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An active lifestyle, self-care, a balanced diet – no one doubts that these healthy activities are beneficial, but there is often a tendency to exaggerate these practices. This is linked to the duality of healthism, which on the one hand means being aware of personal health as something valuable, and on the other hand can mean embracing it to an extreme bordering on behavioural addiction.

Anda Ķīvīte-Urtāne, lead researcher of the Rīga Stradiņš University (RSU) Institute of Public Health, addresses the dangerous side of healthism. This is one of the topics that RSU was invited to discuss at the discussion festival Lampa. The debate When does healthism need to be treated, or why are we obsessed with healthism? was held on Saturday 29 June at 18:30. 

‘Healthism is a dual concept and its dark side can include an exaggerated focus on health. In essence it is a type of behavioural addiction like the addiction to healthy eating (orthorexia), or an exaggerated urge to gain a specific amount of muscle mass (muscle dysmorphia). Addictions to tanning, dancing or learning can also be mentioned among various behavioural addictions – these are all good things that become dangerous when they are exaggerated,’ says Assistant Professor Ķīvīte-Urtāne.

Researchers have only relatively recently started focusing on healthism, and it opens up an exciting field of work, both in terms of diagnostics and treatment. So far, there is no unity among researchers about whether healthism is a behavioural addiction, a cognitive disorder, or an impulse control disorder. Ķīvīte-Urtāne points out the following concerning who is at greater risk of falling into extremes of healthism: studies have shown that orthorexia is more common among vegans and vegetarians than among omnivores, while muscle dysmorphia is more common among men and military personnel.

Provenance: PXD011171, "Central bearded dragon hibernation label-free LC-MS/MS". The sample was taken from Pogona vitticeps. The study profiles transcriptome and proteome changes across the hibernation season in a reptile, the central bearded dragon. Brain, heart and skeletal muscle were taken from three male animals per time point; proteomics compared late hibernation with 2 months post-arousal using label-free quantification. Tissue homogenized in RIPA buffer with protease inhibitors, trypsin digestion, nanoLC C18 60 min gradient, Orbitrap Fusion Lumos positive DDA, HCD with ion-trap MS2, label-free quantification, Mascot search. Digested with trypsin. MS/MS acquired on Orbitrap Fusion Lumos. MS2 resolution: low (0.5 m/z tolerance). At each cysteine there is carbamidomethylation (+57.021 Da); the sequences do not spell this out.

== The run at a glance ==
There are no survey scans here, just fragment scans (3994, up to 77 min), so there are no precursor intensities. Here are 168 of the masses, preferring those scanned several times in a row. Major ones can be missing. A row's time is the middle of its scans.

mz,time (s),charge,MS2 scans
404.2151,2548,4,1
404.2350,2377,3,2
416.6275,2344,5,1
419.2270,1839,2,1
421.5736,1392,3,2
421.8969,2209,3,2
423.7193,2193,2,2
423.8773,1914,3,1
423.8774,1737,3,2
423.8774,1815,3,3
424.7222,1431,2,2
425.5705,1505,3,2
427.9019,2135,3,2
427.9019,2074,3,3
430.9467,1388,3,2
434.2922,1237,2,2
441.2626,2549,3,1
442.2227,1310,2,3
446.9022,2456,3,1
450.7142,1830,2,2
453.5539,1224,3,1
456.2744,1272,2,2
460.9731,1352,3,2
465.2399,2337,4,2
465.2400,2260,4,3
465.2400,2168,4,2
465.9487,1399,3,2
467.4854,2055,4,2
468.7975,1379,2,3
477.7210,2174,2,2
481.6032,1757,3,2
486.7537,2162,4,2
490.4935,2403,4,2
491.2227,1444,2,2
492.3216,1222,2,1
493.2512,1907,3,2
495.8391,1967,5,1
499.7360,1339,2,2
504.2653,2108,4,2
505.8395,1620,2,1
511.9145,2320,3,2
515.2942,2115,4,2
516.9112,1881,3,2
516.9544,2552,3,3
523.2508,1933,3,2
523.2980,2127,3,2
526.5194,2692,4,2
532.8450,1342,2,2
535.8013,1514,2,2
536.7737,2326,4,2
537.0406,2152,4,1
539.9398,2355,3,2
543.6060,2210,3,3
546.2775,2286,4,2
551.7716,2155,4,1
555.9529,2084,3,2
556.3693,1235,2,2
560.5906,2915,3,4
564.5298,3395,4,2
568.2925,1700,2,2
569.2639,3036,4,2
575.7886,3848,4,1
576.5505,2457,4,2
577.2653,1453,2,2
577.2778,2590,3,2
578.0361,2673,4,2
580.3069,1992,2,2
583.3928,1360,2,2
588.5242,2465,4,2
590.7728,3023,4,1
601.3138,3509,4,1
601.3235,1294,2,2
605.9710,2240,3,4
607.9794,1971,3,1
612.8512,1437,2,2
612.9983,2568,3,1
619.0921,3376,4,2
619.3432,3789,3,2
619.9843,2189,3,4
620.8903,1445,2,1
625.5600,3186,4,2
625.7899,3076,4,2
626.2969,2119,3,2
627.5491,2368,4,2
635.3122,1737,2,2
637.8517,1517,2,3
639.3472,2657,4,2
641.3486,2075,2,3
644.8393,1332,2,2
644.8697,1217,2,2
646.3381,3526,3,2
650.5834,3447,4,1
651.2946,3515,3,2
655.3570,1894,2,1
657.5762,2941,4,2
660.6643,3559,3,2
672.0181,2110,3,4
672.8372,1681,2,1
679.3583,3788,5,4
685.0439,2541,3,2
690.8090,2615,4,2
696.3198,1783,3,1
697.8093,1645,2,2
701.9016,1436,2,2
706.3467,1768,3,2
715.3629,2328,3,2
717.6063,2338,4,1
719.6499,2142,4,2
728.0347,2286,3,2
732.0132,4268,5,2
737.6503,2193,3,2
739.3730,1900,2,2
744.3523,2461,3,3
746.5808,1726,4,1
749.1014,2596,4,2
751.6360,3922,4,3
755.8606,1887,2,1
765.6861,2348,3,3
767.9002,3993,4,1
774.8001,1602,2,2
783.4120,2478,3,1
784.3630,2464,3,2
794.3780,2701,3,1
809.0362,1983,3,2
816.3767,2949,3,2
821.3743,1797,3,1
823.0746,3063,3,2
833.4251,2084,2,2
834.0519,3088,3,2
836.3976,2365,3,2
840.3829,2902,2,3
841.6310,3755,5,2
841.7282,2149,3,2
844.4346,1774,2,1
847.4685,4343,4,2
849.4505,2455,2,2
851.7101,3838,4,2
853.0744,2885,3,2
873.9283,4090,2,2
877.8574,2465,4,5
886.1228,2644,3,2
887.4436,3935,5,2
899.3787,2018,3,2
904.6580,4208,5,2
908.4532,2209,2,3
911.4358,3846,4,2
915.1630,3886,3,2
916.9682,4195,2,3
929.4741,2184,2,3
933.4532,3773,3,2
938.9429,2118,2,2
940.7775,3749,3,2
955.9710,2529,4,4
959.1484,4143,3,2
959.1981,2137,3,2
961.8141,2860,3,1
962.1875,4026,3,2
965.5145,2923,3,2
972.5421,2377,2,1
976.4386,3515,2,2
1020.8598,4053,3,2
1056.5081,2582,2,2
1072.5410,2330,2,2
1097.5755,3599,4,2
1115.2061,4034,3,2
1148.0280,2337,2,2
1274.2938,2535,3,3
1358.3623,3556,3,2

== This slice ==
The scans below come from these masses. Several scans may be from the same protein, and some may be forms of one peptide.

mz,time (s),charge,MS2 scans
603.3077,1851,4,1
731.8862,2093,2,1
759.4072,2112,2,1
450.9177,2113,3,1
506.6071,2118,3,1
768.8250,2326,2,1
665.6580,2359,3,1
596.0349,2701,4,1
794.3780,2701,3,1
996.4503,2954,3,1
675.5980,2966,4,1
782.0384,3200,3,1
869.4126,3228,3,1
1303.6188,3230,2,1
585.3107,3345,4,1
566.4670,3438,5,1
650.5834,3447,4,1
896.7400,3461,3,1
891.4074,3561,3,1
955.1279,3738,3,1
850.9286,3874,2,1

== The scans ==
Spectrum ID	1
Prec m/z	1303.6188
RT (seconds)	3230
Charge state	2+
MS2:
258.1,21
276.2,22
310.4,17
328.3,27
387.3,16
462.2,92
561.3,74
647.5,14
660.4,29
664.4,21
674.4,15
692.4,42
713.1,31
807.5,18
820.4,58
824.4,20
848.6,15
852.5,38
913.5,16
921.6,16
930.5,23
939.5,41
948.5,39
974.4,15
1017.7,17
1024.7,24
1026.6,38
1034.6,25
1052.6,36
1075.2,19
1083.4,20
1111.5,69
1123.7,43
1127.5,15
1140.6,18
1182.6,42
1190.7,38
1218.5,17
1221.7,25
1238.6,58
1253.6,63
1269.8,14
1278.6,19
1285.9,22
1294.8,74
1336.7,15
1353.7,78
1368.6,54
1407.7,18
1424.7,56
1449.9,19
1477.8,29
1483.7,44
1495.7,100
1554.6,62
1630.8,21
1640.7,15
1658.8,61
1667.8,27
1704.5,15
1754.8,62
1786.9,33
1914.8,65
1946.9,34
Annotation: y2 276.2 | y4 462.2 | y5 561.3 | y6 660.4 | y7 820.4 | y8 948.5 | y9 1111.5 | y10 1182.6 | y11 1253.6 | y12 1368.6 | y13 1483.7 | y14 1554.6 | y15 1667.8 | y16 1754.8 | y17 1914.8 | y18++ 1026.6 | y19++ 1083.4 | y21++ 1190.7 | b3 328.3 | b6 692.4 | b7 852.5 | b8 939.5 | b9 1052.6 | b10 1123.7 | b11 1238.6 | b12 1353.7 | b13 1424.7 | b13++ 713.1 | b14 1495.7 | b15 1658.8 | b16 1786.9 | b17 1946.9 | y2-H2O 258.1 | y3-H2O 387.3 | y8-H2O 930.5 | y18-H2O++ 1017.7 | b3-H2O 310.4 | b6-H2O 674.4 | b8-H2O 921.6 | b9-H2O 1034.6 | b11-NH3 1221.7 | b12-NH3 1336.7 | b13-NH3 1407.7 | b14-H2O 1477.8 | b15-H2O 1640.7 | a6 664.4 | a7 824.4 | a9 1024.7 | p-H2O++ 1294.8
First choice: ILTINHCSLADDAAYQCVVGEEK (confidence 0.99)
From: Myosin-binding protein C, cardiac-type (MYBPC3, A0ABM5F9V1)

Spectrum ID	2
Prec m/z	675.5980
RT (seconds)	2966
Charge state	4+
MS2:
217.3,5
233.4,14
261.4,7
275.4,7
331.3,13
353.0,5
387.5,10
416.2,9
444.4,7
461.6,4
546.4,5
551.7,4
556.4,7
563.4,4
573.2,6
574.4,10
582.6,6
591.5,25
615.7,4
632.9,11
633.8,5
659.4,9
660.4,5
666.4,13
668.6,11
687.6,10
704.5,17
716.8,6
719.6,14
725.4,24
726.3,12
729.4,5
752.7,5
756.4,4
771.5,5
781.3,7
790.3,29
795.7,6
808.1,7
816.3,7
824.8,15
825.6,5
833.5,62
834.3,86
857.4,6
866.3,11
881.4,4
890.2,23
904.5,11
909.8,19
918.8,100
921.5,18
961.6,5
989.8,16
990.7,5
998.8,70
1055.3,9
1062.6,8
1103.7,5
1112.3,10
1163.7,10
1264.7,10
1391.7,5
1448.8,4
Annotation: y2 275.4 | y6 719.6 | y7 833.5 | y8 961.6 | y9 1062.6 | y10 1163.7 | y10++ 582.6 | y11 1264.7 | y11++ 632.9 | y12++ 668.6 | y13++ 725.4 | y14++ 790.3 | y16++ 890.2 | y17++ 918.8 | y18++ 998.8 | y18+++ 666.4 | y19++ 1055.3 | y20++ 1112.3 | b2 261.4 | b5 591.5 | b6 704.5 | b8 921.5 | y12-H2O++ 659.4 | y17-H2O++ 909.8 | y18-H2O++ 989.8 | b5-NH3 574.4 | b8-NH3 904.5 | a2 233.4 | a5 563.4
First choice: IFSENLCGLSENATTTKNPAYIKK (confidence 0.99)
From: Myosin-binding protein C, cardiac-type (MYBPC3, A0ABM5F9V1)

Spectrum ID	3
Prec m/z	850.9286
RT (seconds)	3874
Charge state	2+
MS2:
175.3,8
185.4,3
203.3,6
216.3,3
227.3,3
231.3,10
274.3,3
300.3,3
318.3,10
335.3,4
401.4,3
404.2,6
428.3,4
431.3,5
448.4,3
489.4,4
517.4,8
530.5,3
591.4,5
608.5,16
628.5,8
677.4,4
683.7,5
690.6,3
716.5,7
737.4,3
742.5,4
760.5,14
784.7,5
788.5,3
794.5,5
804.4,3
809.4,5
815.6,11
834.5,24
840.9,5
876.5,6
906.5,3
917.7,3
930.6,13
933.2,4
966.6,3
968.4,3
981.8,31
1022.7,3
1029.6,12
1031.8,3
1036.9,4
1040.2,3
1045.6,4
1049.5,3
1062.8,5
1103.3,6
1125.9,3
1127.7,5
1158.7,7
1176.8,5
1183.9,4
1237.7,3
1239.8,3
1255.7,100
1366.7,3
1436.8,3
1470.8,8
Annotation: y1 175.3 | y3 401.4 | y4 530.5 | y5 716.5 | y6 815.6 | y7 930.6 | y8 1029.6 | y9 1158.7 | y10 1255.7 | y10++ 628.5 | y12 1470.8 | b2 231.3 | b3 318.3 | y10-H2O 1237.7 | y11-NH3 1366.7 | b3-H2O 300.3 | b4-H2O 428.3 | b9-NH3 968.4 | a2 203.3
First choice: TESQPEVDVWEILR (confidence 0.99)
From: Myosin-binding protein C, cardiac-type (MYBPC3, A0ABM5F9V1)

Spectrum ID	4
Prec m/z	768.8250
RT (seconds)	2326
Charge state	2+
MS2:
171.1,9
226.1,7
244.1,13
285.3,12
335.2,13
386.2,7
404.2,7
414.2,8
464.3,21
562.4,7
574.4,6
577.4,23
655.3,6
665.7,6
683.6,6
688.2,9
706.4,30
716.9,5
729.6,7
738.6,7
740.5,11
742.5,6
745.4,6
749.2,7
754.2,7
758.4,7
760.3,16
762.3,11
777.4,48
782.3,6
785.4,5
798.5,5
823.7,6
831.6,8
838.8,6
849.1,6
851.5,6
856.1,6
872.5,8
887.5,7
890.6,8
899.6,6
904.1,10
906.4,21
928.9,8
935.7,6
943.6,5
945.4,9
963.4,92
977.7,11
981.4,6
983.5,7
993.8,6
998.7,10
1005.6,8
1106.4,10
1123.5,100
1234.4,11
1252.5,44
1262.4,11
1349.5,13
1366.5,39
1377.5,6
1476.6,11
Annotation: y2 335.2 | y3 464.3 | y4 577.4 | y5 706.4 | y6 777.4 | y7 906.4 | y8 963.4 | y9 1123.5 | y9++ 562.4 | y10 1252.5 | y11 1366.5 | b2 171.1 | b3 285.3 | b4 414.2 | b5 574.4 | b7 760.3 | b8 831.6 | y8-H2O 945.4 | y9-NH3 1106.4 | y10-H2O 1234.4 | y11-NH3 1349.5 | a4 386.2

International studies have concluded that the tendency to exaggerate healthism can affect 2-2.5% of the population. It is more common in high-welfare countries, but this trend is also becoming more popular in Latvia. ‘There is more and more news in the public space about the relationship between healthism and a successful and happy life. It’s good if people pay attention to their health, but there is no shortage of examples of the extreme being propagated, messages that say, for example, that you’re not really successful if you haven’t posted a selfie to Facebook from a gym at 07:00 on a Saturday morning.’

Healthism is a mental health problem that is difficult to diagnose because of the lack of accurate measuring tools. Ķīvīte-Urtāne emphasises the following: ‘Just like other mental illnesses, healthism could be diagnosed with a validated set of questions, but as long as there are no generally accepted methodologies we can set our boundaries on the basis of the six symptoms of addiction. There is reason for concern when a person becomes overwhelmed by a certain process (the particular habit becomes the most important in life), when mood changes occur, when the habit needs to be practised more and more in order to bring satisfaction, when process withdrawal symptoms appear (unpleasant sensations or physical manifestations like sweating or chills), when conflict situations arise between the addicted person and the people closest to them, as well as when there is an internal conflict and when there is a tendency to return to practising the habit after periods of abstinence.’

As with any mental health problem, if you have healthism you should seek help from an addiction specialist, psychologist, psychotherapist or psychiatrist. ‘Addictions develop gradually and there is no one-size-fits-all safe prescription for how to avoid behavioural addictions. You need to live a balanced life, use common sense and think critically. Otherwise you could damage your physical, mental or social health or your general well-being.’